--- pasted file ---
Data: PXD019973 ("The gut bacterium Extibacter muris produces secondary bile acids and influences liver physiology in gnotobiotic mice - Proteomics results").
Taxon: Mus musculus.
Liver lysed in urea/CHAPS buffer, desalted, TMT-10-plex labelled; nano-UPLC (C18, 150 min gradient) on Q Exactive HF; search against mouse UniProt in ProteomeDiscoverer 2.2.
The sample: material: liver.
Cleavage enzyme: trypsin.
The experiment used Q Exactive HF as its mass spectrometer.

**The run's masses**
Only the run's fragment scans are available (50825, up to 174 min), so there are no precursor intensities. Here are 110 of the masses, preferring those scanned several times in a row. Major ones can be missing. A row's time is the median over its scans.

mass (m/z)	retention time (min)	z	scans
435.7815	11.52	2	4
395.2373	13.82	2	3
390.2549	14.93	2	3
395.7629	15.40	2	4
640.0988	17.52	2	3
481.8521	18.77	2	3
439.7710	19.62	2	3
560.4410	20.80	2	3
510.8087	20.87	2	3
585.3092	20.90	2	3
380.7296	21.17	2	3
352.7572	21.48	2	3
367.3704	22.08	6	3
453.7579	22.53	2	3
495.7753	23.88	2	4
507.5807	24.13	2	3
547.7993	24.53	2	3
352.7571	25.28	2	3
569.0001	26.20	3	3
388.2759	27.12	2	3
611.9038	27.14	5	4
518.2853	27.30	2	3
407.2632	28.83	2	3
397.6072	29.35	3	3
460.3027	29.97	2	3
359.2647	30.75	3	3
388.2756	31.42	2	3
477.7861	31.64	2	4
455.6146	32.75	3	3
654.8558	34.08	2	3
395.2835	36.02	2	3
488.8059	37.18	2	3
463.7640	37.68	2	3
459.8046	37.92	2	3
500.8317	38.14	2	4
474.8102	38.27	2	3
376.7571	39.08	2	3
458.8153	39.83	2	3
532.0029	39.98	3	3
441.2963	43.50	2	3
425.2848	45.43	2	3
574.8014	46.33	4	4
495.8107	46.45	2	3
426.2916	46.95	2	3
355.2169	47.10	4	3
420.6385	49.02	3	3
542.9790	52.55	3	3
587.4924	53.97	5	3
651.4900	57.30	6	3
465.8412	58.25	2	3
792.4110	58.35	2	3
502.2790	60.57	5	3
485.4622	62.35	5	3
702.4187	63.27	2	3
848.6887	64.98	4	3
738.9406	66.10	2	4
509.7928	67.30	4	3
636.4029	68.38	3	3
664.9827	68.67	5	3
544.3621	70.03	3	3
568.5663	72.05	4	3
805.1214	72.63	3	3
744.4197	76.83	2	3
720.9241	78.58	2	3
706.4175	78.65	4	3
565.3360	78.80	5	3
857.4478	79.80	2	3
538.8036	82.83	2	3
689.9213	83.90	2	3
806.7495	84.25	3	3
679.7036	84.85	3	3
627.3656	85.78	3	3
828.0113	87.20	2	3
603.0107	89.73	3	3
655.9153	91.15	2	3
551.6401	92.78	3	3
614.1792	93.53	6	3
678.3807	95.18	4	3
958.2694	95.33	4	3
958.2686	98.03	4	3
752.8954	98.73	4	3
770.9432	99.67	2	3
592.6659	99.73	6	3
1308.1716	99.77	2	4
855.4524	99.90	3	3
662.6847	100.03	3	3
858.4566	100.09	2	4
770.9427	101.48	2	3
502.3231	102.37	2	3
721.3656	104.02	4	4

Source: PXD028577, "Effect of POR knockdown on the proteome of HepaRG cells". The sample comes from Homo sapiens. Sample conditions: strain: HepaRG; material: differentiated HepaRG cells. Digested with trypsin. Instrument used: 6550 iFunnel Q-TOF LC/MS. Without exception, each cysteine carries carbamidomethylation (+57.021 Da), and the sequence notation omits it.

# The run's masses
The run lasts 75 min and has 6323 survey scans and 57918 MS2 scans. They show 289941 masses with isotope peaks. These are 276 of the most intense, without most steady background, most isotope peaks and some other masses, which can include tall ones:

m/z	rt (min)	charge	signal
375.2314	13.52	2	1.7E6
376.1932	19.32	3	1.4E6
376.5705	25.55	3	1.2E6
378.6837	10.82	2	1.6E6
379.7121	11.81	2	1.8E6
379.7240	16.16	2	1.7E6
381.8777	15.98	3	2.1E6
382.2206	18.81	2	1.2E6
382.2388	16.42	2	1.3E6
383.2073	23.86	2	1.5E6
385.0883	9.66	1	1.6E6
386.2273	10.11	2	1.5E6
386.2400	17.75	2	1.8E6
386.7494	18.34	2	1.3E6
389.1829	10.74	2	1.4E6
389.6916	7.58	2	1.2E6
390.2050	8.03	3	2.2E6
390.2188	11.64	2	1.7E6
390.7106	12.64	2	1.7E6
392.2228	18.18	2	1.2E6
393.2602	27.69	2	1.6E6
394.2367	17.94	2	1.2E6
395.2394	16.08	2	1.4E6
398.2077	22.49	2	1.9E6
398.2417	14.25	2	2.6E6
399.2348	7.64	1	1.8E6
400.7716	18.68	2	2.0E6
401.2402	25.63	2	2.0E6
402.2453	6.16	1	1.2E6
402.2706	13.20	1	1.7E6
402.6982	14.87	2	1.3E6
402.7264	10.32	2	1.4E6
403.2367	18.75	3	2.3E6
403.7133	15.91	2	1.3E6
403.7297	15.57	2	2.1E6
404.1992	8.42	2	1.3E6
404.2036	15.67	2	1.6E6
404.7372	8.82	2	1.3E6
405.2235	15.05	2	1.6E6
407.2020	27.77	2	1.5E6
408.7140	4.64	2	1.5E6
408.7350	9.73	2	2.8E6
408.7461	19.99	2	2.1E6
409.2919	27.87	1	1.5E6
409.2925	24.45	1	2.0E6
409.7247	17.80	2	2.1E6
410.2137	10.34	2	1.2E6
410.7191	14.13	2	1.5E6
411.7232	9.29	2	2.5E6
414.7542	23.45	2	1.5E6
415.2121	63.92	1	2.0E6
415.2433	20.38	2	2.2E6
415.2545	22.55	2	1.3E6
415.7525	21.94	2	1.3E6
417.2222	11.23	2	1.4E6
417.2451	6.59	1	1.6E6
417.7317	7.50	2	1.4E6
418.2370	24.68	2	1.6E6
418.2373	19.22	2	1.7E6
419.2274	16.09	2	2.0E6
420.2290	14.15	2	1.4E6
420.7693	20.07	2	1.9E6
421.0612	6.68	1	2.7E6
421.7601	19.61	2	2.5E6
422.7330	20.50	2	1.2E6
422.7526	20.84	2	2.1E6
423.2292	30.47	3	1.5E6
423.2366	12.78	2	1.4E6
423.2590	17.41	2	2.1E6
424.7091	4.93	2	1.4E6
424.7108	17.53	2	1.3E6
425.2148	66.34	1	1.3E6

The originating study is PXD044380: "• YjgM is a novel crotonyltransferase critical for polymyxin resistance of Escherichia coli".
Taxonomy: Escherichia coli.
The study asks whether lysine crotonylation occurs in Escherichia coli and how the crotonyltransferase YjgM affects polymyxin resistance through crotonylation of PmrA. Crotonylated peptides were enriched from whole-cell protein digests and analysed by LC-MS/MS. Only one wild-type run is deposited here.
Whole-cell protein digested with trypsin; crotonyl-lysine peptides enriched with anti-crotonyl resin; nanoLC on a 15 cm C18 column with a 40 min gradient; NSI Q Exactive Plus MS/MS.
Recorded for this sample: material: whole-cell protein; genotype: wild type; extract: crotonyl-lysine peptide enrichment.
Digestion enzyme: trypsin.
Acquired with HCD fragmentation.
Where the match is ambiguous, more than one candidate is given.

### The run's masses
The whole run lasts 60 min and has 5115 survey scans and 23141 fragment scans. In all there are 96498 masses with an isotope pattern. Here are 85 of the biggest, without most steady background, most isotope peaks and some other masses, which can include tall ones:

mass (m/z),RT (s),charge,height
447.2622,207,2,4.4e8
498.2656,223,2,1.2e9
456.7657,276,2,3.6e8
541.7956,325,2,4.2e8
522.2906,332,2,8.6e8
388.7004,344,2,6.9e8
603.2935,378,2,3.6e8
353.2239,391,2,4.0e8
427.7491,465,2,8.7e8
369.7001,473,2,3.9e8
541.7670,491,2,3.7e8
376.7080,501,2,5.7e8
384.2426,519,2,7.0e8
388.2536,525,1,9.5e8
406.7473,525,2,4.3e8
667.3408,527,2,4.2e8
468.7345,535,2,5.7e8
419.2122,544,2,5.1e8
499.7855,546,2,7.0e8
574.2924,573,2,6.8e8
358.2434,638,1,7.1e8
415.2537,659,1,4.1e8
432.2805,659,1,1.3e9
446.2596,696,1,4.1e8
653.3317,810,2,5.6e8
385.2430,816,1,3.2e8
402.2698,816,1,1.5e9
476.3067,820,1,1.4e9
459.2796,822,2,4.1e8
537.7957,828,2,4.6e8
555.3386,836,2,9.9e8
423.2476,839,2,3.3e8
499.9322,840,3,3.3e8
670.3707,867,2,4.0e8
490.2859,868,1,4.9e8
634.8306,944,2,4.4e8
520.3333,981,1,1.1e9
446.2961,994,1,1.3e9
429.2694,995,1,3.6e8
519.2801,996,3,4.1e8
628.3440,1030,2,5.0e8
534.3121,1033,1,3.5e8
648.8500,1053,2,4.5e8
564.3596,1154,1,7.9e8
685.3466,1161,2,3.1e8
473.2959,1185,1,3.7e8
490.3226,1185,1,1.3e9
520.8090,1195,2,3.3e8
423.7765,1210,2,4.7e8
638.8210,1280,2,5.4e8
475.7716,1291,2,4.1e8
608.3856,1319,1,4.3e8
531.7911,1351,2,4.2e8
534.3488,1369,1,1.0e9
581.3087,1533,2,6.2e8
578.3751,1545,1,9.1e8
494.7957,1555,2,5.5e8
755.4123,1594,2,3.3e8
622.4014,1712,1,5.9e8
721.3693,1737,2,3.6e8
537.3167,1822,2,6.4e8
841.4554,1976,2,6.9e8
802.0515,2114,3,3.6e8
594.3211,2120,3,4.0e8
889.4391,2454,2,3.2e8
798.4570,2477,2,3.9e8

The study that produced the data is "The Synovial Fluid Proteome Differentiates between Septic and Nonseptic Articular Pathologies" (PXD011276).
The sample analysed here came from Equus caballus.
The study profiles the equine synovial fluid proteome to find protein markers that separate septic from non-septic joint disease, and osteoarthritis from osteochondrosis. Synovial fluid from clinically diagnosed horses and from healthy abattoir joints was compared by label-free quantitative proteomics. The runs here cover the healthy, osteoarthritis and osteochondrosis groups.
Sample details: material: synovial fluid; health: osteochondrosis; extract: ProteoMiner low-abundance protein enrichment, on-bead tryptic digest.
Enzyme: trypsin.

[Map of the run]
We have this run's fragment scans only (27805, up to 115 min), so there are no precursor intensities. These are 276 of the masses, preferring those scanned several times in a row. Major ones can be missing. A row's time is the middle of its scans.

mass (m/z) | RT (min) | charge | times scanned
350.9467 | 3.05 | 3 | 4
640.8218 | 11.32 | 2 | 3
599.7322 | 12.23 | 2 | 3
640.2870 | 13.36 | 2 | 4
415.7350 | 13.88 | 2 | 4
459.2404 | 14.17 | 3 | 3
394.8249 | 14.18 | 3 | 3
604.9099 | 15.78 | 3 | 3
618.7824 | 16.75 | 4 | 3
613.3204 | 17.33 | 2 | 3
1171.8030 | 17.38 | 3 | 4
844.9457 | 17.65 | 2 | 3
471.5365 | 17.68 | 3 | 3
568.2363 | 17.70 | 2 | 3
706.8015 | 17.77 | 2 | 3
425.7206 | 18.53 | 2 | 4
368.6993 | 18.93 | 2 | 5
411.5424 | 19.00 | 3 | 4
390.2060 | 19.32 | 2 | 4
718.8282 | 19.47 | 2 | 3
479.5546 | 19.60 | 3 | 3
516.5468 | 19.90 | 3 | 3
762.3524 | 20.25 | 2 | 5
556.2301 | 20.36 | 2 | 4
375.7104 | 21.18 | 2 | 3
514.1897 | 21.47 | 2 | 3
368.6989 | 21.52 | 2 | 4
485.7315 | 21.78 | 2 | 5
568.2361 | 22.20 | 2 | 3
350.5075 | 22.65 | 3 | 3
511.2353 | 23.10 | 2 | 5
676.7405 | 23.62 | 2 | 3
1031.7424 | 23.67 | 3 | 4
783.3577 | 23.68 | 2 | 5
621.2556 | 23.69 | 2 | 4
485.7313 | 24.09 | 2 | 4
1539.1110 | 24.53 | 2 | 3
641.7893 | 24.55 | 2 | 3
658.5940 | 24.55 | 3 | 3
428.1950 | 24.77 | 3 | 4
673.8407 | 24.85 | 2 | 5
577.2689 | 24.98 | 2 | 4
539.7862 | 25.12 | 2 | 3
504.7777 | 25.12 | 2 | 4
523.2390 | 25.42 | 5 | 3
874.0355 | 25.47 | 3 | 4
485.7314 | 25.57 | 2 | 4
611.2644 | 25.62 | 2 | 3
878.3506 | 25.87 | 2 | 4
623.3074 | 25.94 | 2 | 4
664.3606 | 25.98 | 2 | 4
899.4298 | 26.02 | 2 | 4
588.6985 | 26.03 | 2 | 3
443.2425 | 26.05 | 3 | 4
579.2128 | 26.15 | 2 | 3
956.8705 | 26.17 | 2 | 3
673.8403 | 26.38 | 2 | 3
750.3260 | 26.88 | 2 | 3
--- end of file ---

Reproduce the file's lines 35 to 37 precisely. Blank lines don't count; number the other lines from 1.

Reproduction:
359.2647	30.75	3	3
388.2756	31.42	2	3
477.7861	31.64	2	4